Holidaymakers are queuing on routes out of Auckland today as the busy season on the roads continues.

Transport Agency congestion predictions bore out as traffic reached a peak around noon on the Northern Gateway toll road and the Thames turnoff from State Highway 1 at the southern base of the Bombay Hills.

READ MORE: Holiday road toll: 3 deaths, 373 crashes

CCTV cameras showed queues both at that intersection and from the Hibiscus Coast Highway to State Highway 1, where ramp signals held up campervans and other vehicles waiting to join northbound traffic emerging from the toll road's Johnstones Hill tunnel.


The Transport Agency warned drivers of "significant delays" at the Thames turnoff.

With the holiday road toll standing at three deaths since Christmas Eve, the same as at this time last summer, an agency spokeswoman appealed for drivers to allow plenty of time for journeys "so they don't get impatient".

"When they get impatient, that's when they make bad decisions," she said.

The agency predicts heavy flows from Auckland to Northland, the Waikato and Bay of Plenty again tomorrow.

It advises holidaymakers to avoid the heaviest periods, such as from 10am to 1pm on both the Puhoi-Wellsford section of SH1 and eastbound along SH2 through Maramarua to the Coromandel Peninsula and Tauranga.

Those heading south to Hamilton and beyond should avoid peak travel from 10.30am to 12.30pm.

Traffic is likely - based on a Transport Agency's study of previous summer holiday travel patterns - to be heavy between Paeroa and Tauranga via the Karangahake Gorge for much of tomorrow, but particularly over the four hours from 11am.

Congestion is expected to continue on the main road north from Auckland every day this week, and in the opposite direction from Friday until about 6.30pm on Monday, the final public holiday of the Christmas-New Year period.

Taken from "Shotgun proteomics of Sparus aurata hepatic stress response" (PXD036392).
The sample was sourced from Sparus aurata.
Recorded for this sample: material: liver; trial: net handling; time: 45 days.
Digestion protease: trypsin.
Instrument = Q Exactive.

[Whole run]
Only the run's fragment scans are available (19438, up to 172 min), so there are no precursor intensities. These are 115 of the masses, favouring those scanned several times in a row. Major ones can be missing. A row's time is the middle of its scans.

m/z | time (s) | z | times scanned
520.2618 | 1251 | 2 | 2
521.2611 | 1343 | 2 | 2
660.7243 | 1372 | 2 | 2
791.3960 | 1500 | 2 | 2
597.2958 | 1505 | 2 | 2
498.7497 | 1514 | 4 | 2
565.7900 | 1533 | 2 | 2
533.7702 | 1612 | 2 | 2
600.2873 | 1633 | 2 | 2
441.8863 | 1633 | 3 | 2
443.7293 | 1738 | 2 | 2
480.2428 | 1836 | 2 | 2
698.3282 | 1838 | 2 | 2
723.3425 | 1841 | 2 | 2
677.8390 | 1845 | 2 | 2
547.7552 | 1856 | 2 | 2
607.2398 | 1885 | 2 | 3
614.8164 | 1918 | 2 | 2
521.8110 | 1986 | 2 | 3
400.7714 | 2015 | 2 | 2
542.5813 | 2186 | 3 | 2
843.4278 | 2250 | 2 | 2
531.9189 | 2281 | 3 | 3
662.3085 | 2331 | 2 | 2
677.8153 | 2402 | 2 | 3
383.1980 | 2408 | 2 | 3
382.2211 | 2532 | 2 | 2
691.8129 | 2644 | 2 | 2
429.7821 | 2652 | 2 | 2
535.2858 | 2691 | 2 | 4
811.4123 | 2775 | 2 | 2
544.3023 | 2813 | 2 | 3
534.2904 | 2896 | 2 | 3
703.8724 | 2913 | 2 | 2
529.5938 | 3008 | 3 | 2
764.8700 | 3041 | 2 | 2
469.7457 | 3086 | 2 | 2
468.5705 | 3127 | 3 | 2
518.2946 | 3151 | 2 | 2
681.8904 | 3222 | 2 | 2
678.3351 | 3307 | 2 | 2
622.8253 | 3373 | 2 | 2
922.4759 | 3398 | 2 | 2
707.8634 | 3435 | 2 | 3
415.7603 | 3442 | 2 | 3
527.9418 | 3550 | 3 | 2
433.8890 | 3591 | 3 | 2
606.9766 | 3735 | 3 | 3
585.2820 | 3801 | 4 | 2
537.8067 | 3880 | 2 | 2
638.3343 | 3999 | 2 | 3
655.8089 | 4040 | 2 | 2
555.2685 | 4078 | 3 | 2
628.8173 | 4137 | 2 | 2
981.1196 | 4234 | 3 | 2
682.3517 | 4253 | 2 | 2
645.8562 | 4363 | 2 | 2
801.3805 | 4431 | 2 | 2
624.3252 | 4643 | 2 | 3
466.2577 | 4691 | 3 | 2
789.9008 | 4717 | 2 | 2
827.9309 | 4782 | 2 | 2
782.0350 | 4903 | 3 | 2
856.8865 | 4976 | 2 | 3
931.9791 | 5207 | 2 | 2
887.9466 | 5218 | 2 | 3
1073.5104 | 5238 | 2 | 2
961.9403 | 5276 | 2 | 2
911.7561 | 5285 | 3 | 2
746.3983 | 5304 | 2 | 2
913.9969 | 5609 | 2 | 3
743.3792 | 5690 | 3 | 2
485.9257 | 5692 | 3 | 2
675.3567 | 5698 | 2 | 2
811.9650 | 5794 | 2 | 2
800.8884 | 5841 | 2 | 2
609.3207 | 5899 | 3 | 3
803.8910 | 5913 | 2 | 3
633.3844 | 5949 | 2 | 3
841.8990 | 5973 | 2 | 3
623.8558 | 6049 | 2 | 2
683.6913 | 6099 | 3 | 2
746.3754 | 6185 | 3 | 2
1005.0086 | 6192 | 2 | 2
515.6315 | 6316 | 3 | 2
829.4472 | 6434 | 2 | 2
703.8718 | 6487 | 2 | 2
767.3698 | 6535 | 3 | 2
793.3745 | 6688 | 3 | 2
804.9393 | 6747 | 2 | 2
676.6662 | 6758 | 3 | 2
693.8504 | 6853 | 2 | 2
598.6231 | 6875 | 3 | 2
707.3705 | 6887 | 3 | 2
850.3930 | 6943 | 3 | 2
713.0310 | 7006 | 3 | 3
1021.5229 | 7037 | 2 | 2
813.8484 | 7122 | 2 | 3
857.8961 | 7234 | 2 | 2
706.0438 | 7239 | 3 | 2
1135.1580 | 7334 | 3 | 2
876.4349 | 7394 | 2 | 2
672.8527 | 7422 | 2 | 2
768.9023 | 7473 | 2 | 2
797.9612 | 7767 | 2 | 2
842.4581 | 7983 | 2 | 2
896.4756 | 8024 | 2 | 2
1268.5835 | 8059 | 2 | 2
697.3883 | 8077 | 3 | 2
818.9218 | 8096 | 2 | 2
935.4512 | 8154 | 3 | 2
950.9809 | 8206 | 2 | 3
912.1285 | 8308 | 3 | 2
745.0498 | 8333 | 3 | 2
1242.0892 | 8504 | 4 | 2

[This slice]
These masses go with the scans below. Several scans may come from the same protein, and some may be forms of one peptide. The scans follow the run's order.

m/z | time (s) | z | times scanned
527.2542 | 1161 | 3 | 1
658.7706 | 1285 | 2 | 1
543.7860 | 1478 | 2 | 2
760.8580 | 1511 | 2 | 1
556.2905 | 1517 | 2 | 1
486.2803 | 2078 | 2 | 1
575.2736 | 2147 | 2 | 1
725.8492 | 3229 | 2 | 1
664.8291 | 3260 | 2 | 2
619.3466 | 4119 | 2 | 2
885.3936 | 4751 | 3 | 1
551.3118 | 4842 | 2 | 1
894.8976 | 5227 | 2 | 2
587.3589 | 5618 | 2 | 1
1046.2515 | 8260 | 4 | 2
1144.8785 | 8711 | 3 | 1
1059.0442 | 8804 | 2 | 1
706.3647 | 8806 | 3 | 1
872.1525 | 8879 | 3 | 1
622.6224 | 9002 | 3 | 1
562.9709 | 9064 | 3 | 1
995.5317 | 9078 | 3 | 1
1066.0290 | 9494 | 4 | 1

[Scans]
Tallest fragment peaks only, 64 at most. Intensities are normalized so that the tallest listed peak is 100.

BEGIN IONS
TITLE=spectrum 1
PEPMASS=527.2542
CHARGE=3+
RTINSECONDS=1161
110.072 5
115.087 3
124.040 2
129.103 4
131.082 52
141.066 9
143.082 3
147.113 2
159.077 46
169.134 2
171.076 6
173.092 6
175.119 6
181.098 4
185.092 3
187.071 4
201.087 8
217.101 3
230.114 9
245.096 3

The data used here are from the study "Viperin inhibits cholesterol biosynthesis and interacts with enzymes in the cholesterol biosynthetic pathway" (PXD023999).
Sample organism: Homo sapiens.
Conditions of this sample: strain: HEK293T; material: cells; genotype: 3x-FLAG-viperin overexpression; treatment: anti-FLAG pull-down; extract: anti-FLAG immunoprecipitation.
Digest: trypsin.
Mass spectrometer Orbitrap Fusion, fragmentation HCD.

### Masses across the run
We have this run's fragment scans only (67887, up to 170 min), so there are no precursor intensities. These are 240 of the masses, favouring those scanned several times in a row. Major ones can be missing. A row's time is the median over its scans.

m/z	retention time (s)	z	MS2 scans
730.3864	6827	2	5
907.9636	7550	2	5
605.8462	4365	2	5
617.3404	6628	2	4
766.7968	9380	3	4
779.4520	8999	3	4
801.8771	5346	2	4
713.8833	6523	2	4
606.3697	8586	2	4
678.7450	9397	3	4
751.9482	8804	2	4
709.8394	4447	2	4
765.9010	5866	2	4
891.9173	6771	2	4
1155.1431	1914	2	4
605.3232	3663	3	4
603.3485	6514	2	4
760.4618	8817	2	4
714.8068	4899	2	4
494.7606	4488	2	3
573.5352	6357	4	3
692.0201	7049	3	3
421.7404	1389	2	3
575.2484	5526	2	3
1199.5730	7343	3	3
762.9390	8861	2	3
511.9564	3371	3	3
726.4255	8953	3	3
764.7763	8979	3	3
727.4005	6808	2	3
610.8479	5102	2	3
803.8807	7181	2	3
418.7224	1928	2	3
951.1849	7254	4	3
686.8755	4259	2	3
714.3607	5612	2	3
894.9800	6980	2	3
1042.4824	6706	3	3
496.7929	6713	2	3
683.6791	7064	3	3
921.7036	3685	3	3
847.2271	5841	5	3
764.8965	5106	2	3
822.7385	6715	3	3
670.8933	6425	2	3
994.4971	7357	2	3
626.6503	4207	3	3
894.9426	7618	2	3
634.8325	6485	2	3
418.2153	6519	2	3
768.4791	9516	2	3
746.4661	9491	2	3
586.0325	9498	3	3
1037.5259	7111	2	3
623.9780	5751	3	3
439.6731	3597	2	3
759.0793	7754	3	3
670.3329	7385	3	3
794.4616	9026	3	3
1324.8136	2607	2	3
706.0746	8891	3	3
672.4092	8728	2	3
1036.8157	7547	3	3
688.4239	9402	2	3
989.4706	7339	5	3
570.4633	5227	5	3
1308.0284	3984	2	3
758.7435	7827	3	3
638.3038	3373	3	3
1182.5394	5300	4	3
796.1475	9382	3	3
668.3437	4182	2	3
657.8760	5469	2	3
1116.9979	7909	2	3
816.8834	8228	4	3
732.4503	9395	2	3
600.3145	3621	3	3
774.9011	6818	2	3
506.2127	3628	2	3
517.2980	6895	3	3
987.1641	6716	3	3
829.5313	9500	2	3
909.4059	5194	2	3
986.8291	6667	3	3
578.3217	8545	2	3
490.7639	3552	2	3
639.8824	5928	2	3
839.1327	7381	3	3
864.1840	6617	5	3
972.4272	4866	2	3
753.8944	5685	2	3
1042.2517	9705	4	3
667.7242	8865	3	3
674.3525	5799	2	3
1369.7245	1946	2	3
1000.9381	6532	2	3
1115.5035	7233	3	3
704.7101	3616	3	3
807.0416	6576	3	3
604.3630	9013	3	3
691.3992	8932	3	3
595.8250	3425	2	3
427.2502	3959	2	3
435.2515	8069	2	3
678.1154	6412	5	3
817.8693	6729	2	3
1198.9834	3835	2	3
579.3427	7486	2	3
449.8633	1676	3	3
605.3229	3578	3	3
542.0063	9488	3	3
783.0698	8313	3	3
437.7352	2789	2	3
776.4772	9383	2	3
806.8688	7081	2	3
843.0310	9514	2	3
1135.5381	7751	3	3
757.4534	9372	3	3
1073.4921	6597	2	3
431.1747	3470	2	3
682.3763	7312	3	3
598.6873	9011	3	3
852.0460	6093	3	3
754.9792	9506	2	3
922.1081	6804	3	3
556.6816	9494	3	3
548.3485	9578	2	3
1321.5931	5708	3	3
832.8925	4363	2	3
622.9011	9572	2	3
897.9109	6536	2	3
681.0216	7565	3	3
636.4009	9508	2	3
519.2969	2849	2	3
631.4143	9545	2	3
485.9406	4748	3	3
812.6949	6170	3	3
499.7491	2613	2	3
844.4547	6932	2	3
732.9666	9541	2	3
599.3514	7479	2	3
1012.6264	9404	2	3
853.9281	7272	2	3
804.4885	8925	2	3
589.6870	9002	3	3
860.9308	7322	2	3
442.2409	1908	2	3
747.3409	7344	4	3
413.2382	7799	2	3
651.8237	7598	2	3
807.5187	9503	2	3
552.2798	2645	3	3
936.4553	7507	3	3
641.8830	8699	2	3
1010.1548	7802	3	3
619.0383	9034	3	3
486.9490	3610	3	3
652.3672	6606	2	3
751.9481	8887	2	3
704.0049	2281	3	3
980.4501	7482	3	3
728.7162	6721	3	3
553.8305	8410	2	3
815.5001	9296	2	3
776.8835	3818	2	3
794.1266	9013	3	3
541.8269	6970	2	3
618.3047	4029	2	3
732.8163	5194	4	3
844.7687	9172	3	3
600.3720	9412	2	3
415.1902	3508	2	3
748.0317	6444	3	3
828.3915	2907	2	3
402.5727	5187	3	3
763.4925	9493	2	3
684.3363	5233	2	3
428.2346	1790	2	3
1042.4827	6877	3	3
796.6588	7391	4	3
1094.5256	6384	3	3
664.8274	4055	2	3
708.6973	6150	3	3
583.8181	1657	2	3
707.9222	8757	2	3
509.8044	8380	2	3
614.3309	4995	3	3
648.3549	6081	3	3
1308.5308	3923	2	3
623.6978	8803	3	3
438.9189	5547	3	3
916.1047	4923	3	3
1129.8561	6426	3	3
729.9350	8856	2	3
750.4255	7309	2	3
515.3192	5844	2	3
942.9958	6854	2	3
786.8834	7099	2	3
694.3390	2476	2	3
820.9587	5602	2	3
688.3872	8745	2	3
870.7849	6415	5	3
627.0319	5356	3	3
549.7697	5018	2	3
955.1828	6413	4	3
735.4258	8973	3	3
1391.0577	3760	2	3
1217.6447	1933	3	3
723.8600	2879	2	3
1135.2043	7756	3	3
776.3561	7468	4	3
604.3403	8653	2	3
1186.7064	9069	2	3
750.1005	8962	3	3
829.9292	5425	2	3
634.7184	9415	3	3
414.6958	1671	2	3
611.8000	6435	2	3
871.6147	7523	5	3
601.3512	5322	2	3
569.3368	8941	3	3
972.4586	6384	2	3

The Transport Agency is repeating its standard advice to holidaymakers - who will include those heading for the three-day Northern Bass festival near Mangawhai from Tuesday until New Year's Eve - to consider the alternative route from Auckland along SH16 via Helensville.

Westbound traffic heading back to Auckland through Maramarua after New Year's Day is likely to be heavy during most daylight hours from about 11am on Saturday until the following Tuesday evening, even after many offices reopen from the holidays.

Solid traffic flows are predicted every day for the next week on the South Island's most popular holiday run, from Cromwell to Queenstown via SH6, and in the opposite direction from New Year's Day until late on Monday.

The road toll followed a crash in which two people were killed on SH1 near Tokoroa on Boxing Day, and a three-car smash in which one person died on the highway at Oakleigh south of Whangarei on Christmas Day.

Police attended two separate crashes on SH1 about 7km south of Oakleigh early this afternoon, each involving a car in collision with a truck and only about 1km apart. Two injured occupants of a car reported to police as having crossed the highway's centre line at its intersection with Cotton Rd were taken to Whangarei Base Hospital by ambulance.

But nobody was reported hurt in the second collision, further south, between a car and a petrol tanker.

The police reported traffic flowing past both crash sites.

Melting tarmac has added to the woes of holiday-makers stewing in heavy traffic in the Waikato.

The Transport Agency has sent contractors to inspect the road surface about two kilometres south of Hampton Downs, where traffic has been reduced to a crawl in both southbound lanes.

A northbound motorist said traffic was almost at a standstill in the other direction for about 1km when she drove past the site north of Rangiriri at about 4pm, and she could smell melting tar.

"You could smell the tar because I had my windows down, and I could hear it sticking to the wheels [of southbound vehicles] as they drove past." she told the Herald.

"There were two lanes of traffic, bumper-to-bumper."

A Transport Agency spokeswoman confirmed that hot tarmac had started "bleeding" on what had already been a day of slow traffic through the area.

"It's very, very slow - it's been heavy through there all day - one of our traffic hot spots," she said.

"But we don't believe that's related to the tar seal. It's just that the traffic is going slow through there anyway, which means drivers are noticing the tar seal and they wouldn't if they were going at normal speeds."

The spokeswoman said callers to the agency's contact centre were being assured their tyres would not damaged.

Contractors had been sent to check the site, but she believed there was little they could do about the tar, and temperatures were likely to ease soon.

She said heavy congestion at the turnoff to Thames from the Waikato Expressway at the base of the Bombay Hills had eased, as had that on State Highway One north of Auckland past Puhoi.

But northbound traffic was still slow through Warkworth and the Dome Valley to Wellsford.